N.H. House takes up bills on cell phones in cars, speeding, alcohol ads on billboards
Representatives listen as a prayer is read before business begins on the first day of the legislative session at the State House in Concord on Wednesday, January 6, 2010. (Concord Monitor photo/Katie Barnes)
The House passed bills yesterday to create new penalties for speeding, a credit card program to pay down the state’s unfunded pension liability, a senior citizens bill of rights and a palliative care center, sending each to the governor’s desk.
A bill banning the use of hand-held cell phones while driving is also headed to Gov. Maggie Hassan, who is likely to sign it. This bill would make the use of a hand-held device, including a GPS, while driving a violation-level offense. The only exception would be for emergency phone calls or if the driver pulls to the side of the road. The bill would not prevent people from talking on or using hands-free or voice-activated devices. If signed into law, the bill would take effect July 1, 2015.
Most of the debate during yesterday’s session focused on bills that the chamber did not approve, including one to allow alcohol advertising on billboards and another to regulate what people can purchase with public assistance cards, known as EBT cards, both of which gathered support in the Senate. A potentially lengthy debate on casino gambling was avoided, as representatives voted by a 20-vote margin not to reconsider a two-casino bill they defeated last week. An attempt to add a home-grow medical marijuana option and decriminalization of possession of small amounts of the drug onto an unrelated bill also was defeated.
The Department of Safety requested the speeding bill, which adds driving faster than 100 miles per hour as a specific offense under the reckless driving law. Under the law, anyone caught driving over 100 mph will be charged with a violation, fined between $500 and $1,000, and have their license revoked for 60 days on the first offense.
Creating a credit card affinity program is the latest idea endorsed by both chambers to help pay down the state’s $4.6 billion unfunded liability in the public employee pension system. The bill would let the state reach out to banks, financial institutions and credit unions about creating a credit card affinity program for the state of New Hampshire, with fees from the card going to the pension system. This bill passed the House with no debate.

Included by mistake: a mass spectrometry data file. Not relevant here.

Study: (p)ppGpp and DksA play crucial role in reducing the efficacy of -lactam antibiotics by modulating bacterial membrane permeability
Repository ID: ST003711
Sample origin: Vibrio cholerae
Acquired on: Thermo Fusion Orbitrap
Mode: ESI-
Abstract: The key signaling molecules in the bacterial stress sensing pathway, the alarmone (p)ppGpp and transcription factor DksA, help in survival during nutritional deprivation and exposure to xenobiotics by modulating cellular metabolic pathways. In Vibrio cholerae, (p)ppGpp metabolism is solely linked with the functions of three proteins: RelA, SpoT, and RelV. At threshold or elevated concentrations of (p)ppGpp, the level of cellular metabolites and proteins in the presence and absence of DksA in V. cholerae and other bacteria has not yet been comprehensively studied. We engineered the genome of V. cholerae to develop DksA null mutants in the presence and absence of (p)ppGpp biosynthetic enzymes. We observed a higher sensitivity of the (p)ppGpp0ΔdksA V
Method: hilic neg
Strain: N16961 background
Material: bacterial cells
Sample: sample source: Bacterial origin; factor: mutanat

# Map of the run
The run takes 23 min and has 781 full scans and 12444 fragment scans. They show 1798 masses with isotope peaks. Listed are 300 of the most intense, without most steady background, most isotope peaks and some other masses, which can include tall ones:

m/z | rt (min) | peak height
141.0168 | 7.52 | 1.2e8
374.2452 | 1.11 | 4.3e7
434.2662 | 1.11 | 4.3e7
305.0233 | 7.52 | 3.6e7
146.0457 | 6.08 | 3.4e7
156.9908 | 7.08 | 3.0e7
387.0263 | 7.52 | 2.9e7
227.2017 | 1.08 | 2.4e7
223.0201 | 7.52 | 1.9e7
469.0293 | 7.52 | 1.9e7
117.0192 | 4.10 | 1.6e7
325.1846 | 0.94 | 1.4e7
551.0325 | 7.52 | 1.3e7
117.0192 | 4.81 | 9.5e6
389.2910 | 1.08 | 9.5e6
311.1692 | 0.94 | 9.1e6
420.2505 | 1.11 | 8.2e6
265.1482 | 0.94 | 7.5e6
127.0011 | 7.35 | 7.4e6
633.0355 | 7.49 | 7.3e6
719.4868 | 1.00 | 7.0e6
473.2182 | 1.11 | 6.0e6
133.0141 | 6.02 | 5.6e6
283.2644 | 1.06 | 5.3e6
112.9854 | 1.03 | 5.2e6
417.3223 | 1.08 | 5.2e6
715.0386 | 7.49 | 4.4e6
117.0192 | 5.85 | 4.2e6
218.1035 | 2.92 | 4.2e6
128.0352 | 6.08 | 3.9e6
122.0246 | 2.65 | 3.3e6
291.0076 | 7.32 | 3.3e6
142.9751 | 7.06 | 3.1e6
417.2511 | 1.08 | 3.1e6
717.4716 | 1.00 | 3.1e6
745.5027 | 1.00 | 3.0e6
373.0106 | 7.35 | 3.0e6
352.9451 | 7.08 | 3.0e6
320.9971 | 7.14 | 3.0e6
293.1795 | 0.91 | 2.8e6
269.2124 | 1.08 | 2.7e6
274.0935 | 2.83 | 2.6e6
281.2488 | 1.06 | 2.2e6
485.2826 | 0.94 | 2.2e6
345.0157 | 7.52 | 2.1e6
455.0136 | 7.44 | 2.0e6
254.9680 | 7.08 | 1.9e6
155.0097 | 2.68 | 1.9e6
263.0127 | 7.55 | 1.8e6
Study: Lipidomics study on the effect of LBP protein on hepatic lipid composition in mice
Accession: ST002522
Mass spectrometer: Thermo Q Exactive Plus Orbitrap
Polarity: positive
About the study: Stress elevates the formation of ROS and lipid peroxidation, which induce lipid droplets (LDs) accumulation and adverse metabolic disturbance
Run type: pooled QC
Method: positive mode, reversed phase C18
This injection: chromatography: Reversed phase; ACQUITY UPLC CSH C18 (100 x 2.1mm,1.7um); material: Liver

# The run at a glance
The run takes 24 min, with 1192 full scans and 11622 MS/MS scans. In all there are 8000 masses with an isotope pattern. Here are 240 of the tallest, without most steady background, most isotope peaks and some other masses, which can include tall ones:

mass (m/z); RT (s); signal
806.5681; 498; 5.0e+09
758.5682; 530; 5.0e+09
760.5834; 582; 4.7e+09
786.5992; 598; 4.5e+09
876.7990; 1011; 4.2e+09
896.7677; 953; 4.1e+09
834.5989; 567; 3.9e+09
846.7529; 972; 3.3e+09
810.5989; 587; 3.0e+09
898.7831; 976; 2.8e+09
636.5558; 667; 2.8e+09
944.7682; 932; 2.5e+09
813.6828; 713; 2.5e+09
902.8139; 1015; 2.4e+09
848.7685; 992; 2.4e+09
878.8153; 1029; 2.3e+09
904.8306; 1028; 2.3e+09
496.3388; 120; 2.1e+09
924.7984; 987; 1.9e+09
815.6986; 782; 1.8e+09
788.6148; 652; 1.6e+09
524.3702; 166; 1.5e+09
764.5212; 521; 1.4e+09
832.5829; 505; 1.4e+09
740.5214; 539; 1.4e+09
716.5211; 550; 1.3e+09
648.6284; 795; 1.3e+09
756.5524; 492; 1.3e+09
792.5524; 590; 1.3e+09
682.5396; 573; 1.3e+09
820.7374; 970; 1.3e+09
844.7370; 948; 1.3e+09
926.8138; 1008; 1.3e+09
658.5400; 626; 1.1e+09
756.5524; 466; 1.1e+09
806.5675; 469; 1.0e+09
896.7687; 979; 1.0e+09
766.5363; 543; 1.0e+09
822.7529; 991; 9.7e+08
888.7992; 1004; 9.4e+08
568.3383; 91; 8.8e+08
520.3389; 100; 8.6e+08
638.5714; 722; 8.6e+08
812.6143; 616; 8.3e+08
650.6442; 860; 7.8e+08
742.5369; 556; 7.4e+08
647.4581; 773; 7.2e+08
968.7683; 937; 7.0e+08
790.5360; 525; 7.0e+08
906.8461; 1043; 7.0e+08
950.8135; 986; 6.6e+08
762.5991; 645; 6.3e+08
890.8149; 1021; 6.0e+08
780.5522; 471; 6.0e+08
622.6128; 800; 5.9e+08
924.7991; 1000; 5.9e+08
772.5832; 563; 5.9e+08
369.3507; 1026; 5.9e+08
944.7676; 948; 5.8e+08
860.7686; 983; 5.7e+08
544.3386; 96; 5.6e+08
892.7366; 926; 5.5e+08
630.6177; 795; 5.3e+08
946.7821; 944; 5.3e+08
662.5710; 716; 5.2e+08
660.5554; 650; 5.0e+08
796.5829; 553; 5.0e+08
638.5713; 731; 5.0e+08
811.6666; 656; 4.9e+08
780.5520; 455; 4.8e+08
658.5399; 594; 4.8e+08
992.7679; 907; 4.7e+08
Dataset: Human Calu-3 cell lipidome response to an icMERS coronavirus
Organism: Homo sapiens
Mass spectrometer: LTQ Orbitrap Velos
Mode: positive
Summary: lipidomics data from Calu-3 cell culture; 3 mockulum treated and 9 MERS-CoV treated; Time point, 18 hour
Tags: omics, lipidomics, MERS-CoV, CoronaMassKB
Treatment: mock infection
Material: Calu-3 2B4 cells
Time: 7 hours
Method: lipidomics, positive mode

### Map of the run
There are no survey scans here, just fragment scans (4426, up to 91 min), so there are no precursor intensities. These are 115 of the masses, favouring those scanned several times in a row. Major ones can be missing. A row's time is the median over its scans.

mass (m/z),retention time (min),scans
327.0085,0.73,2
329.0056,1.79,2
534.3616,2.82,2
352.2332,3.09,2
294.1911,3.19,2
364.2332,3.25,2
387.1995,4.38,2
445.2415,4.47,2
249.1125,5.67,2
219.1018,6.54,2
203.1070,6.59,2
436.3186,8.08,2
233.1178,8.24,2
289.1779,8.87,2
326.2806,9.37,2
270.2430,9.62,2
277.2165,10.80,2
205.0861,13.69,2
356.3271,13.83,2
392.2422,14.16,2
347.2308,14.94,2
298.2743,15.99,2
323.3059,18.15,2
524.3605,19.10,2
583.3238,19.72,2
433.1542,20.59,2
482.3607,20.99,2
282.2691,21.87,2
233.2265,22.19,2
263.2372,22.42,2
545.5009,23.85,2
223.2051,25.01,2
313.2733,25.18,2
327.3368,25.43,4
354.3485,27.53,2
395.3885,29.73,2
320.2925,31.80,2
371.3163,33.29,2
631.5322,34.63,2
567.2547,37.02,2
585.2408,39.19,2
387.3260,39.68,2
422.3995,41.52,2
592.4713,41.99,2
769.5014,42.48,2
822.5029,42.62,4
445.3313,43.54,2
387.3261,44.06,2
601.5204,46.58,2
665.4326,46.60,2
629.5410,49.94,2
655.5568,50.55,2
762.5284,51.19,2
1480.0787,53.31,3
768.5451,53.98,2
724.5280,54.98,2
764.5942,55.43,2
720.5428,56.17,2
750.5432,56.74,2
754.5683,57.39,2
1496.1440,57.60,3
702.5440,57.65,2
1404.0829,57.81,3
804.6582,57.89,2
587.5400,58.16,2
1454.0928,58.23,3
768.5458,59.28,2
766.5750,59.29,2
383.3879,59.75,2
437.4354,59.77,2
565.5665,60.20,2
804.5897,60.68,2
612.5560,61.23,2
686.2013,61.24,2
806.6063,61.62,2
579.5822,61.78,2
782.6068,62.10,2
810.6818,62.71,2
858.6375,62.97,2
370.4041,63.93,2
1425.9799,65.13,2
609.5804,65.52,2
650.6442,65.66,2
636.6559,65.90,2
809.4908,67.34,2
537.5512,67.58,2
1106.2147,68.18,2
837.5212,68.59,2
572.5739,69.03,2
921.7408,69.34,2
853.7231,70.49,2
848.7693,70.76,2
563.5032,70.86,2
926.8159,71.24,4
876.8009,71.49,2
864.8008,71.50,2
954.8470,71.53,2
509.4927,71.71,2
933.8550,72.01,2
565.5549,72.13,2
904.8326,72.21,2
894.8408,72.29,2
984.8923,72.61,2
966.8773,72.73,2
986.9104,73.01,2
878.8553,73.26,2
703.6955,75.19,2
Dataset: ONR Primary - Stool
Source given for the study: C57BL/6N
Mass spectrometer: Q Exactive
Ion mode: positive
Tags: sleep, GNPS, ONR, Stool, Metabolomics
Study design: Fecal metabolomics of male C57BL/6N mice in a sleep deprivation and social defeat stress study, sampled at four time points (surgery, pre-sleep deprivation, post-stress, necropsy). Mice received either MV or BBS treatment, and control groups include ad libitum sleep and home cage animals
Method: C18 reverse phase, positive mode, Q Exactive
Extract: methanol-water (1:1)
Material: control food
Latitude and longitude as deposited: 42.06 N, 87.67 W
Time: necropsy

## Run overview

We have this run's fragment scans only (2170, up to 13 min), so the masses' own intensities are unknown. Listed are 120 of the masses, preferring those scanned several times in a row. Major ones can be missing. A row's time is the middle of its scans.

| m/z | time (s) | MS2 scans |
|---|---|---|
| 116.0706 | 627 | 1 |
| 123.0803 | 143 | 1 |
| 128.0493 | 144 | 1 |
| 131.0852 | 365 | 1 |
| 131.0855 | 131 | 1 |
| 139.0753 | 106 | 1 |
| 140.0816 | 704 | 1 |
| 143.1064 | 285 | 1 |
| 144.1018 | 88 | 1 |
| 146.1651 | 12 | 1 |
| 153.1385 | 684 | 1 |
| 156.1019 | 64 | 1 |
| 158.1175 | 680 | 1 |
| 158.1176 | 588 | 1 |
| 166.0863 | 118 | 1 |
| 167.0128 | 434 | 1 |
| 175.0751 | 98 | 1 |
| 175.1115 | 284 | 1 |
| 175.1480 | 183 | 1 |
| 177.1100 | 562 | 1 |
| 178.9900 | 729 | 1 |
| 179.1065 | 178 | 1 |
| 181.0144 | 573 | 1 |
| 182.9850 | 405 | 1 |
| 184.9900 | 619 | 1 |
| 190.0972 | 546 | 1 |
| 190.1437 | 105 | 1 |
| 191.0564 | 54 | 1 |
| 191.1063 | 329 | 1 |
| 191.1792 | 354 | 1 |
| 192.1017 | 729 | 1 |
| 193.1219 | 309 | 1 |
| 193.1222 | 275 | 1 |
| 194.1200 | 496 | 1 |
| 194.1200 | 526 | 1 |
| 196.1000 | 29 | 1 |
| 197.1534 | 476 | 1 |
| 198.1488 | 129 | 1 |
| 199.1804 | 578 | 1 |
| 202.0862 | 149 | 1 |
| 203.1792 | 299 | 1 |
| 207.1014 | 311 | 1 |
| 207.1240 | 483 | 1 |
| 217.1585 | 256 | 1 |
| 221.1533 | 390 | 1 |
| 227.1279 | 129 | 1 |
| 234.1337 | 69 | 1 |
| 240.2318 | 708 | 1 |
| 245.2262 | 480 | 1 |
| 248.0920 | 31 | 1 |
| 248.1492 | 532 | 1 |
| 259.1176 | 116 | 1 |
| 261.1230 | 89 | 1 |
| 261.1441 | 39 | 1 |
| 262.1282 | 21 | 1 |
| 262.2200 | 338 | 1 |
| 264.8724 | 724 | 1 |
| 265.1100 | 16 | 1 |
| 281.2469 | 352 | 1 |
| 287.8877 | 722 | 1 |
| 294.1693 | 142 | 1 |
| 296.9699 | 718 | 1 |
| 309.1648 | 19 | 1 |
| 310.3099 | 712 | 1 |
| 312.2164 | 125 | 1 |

House members also passed a bill that requires housing establishments for elderly people to prominently display a senior citizens bill of rights that explains what rights people have and proper complaint procedures. AARP has said it will help educate people about the bill to make sure it is applied consistently.
After a short debate on whether banning alcohol advertisements on billboards suppresses free speech, the House voted 193-164 against a Senate bill to overturn that long-held statewide ban. Substance abuse advocacy groups and beer distributors opposed this bill. Local breweries or wineries can still advertise their businesses on billboards as long as the billboards don’t depict alcohol. Opponents of the ban said it restricts free speech and pointed out that alcohol ads are allowed on television, on the radio and in print.
House members also disagreed with a Senate bill that would have restricted the use of EBT cards that function like debit cards for people on public assistance. The Senate’s bill would have prohibited people from using the cards to buy alcohol, cigarettes, lottery tickets, firearms, adult entertainment or to get tattoos or piercings. The House killed a similar bill restricting fewer purchases earlier this year, and voted to send this bill to interim study, which usually marks a polite death in the second year of a session.
But Rep. Charlie McMahon, a Windham Republican, said he hopes a committee will study the issue further. He said he believes there is some abuse of the cards, but lawmakers need meaningful data to understand the card use before restricting it. During hearings on the subject, opponents expressed concerns about requiring cashiers to be the primary enforcers of the law.
“We can attack those we think are misusing (the cards), but we need substantive data and a holistic policy to address it,” McMahon said.
(Kathleen Ronayne can be reached at 369-3309 or firstname.lastname@example.org or on Twitter @kronayne.)